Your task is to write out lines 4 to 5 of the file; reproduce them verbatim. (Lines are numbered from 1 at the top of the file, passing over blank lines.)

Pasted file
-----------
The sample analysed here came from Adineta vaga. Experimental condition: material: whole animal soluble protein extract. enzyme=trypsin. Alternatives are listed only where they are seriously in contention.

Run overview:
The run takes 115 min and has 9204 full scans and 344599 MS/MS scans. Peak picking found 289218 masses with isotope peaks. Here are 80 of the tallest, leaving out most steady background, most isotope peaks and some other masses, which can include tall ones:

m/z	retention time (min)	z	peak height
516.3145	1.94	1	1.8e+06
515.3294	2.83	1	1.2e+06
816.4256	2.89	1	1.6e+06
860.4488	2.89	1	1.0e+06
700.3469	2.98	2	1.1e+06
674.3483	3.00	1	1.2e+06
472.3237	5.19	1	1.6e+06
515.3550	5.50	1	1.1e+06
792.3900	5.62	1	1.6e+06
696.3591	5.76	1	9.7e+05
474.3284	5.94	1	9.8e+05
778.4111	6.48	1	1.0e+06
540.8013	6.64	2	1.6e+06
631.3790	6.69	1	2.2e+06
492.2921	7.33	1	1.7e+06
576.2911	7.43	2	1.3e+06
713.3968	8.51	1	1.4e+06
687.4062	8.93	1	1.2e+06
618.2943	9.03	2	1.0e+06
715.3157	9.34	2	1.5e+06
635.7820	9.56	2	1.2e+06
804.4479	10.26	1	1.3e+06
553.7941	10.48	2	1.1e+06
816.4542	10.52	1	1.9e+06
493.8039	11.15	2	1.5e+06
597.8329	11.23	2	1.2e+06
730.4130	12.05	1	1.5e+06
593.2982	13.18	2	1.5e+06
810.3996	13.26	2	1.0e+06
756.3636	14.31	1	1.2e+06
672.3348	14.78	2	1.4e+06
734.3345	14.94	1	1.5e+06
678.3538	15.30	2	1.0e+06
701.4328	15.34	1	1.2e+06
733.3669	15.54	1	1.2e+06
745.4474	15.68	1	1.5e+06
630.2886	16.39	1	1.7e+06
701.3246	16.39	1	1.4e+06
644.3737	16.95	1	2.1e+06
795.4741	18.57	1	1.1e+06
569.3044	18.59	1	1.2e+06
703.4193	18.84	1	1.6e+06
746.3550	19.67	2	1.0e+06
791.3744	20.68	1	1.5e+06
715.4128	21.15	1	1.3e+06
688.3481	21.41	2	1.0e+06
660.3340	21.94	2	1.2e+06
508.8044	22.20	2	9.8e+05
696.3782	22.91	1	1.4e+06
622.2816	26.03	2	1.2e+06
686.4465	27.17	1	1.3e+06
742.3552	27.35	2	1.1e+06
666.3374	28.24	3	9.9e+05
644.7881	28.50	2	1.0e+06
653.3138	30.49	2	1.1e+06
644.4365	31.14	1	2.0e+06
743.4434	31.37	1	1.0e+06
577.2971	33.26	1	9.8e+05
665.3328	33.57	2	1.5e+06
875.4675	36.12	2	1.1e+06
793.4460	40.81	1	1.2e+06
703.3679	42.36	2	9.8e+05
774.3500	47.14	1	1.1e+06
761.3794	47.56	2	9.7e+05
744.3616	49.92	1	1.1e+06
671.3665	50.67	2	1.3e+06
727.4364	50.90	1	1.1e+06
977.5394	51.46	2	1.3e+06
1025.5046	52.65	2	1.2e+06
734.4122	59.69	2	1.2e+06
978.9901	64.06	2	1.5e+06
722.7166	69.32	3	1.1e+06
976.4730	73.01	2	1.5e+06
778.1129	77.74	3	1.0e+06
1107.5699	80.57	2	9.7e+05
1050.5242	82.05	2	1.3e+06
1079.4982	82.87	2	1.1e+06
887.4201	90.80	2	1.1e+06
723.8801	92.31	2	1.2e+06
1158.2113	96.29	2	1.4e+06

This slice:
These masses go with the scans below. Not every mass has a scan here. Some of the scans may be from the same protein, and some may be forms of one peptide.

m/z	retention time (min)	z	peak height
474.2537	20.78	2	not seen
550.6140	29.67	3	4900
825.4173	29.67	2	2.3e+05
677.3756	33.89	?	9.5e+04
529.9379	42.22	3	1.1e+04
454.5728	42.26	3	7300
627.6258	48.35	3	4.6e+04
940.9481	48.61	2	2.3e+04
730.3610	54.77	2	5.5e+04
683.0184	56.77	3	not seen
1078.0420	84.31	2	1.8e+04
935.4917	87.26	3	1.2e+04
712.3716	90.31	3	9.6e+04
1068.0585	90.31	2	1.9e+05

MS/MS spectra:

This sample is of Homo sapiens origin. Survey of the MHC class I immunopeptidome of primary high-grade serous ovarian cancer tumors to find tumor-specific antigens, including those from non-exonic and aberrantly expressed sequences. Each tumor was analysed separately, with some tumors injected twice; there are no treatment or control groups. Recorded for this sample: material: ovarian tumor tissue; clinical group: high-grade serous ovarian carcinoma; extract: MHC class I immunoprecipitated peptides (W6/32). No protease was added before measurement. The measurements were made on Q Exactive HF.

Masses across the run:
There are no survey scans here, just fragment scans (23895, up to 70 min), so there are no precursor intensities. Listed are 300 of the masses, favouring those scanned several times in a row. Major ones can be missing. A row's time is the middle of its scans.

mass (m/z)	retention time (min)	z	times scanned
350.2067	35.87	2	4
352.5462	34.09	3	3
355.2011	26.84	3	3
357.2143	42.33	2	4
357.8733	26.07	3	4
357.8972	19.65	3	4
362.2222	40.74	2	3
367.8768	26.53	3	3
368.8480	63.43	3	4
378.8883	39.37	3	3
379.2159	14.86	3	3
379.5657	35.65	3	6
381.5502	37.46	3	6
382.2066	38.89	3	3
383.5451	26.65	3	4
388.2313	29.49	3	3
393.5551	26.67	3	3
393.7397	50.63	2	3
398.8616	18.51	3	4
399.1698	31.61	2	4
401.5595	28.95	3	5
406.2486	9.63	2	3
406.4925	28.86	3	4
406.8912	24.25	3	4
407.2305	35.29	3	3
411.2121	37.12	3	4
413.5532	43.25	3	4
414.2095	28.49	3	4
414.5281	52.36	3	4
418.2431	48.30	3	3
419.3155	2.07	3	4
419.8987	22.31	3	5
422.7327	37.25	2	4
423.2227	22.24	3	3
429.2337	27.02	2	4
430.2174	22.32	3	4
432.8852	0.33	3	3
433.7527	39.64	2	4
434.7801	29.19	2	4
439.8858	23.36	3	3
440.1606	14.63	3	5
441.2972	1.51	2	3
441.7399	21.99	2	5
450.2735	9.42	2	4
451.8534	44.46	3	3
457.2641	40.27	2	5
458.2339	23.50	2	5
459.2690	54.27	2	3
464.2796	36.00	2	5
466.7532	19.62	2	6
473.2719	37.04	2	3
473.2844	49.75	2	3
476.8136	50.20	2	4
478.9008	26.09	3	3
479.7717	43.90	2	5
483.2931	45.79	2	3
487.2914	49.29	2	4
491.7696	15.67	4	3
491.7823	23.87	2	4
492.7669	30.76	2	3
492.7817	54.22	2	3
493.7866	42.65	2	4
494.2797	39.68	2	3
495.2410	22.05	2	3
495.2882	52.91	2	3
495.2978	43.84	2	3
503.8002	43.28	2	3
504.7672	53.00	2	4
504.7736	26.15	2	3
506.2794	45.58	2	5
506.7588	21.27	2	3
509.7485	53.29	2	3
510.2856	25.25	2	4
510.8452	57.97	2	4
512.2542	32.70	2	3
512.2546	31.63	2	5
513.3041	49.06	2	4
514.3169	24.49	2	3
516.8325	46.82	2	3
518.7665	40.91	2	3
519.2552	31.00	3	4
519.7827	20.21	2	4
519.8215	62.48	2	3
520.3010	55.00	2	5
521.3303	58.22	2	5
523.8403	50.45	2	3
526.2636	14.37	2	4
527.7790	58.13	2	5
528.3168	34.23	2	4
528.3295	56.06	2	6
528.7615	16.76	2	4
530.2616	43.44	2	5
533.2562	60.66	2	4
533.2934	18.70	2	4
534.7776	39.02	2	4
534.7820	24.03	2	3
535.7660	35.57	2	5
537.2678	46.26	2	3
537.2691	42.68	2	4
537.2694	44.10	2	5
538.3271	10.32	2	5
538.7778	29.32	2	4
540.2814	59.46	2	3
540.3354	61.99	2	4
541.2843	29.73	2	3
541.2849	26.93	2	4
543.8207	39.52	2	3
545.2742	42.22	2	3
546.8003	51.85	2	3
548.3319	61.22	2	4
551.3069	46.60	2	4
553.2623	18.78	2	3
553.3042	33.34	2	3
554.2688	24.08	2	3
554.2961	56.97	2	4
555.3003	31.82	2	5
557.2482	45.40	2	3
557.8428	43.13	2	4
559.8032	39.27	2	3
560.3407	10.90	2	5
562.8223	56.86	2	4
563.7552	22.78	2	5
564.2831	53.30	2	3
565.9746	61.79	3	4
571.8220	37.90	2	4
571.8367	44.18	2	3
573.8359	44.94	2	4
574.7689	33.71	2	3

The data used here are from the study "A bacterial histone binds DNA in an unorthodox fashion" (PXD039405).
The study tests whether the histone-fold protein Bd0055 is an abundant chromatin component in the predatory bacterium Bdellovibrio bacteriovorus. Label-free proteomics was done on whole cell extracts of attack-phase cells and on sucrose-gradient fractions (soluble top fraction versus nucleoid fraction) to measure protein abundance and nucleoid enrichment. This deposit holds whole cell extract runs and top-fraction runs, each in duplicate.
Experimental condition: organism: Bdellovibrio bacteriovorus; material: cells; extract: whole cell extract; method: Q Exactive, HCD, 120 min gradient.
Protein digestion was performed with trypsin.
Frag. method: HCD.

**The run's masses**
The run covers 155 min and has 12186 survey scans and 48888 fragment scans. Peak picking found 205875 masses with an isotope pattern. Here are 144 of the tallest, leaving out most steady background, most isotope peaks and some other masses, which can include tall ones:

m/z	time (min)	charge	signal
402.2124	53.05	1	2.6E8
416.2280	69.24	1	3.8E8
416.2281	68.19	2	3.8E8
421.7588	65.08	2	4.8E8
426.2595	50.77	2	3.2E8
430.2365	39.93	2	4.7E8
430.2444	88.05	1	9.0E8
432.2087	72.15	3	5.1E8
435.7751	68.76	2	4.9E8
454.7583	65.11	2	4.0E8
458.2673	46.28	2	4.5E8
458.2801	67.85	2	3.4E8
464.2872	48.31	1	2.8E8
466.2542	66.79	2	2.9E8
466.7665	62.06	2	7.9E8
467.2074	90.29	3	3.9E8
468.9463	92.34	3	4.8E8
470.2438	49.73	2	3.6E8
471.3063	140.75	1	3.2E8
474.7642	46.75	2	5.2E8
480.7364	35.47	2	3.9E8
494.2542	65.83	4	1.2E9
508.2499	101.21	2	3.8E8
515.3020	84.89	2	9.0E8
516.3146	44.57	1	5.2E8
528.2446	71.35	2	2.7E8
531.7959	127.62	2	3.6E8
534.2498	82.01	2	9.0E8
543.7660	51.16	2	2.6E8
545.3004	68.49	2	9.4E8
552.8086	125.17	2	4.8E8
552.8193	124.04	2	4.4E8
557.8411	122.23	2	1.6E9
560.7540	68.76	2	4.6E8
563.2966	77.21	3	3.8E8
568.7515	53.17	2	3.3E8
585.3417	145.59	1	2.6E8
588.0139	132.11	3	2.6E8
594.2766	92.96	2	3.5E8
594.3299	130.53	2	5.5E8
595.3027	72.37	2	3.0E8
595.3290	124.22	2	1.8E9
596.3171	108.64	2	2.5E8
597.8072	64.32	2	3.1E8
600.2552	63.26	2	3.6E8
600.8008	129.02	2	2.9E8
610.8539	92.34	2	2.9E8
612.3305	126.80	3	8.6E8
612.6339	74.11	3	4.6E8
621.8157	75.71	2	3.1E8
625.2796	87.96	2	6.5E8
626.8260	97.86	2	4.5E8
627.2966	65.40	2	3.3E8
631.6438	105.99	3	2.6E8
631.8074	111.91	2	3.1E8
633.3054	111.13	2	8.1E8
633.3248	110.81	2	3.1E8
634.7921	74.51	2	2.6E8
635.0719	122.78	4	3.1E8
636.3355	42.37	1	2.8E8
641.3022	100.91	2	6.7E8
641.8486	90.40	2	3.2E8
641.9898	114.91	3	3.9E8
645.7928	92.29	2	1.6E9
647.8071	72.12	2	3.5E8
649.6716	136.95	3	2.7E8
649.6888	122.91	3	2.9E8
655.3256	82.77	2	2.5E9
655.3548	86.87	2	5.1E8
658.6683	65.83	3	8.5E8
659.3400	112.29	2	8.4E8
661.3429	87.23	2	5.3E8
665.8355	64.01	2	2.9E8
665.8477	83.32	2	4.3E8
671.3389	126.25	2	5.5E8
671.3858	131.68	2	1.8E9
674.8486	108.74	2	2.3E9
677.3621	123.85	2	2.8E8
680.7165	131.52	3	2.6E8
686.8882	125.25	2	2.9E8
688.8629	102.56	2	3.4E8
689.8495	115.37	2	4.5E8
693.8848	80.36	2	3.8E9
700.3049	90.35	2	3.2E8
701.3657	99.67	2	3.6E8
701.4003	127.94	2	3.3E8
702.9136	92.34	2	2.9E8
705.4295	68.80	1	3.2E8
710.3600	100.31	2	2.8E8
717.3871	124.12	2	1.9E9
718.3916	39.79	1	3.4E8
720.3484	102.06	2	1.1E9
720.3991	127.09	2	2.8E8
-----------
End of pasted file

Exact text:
m/z	retention time (min)	z	peak height
516.3145	1.94	1	1.8e+06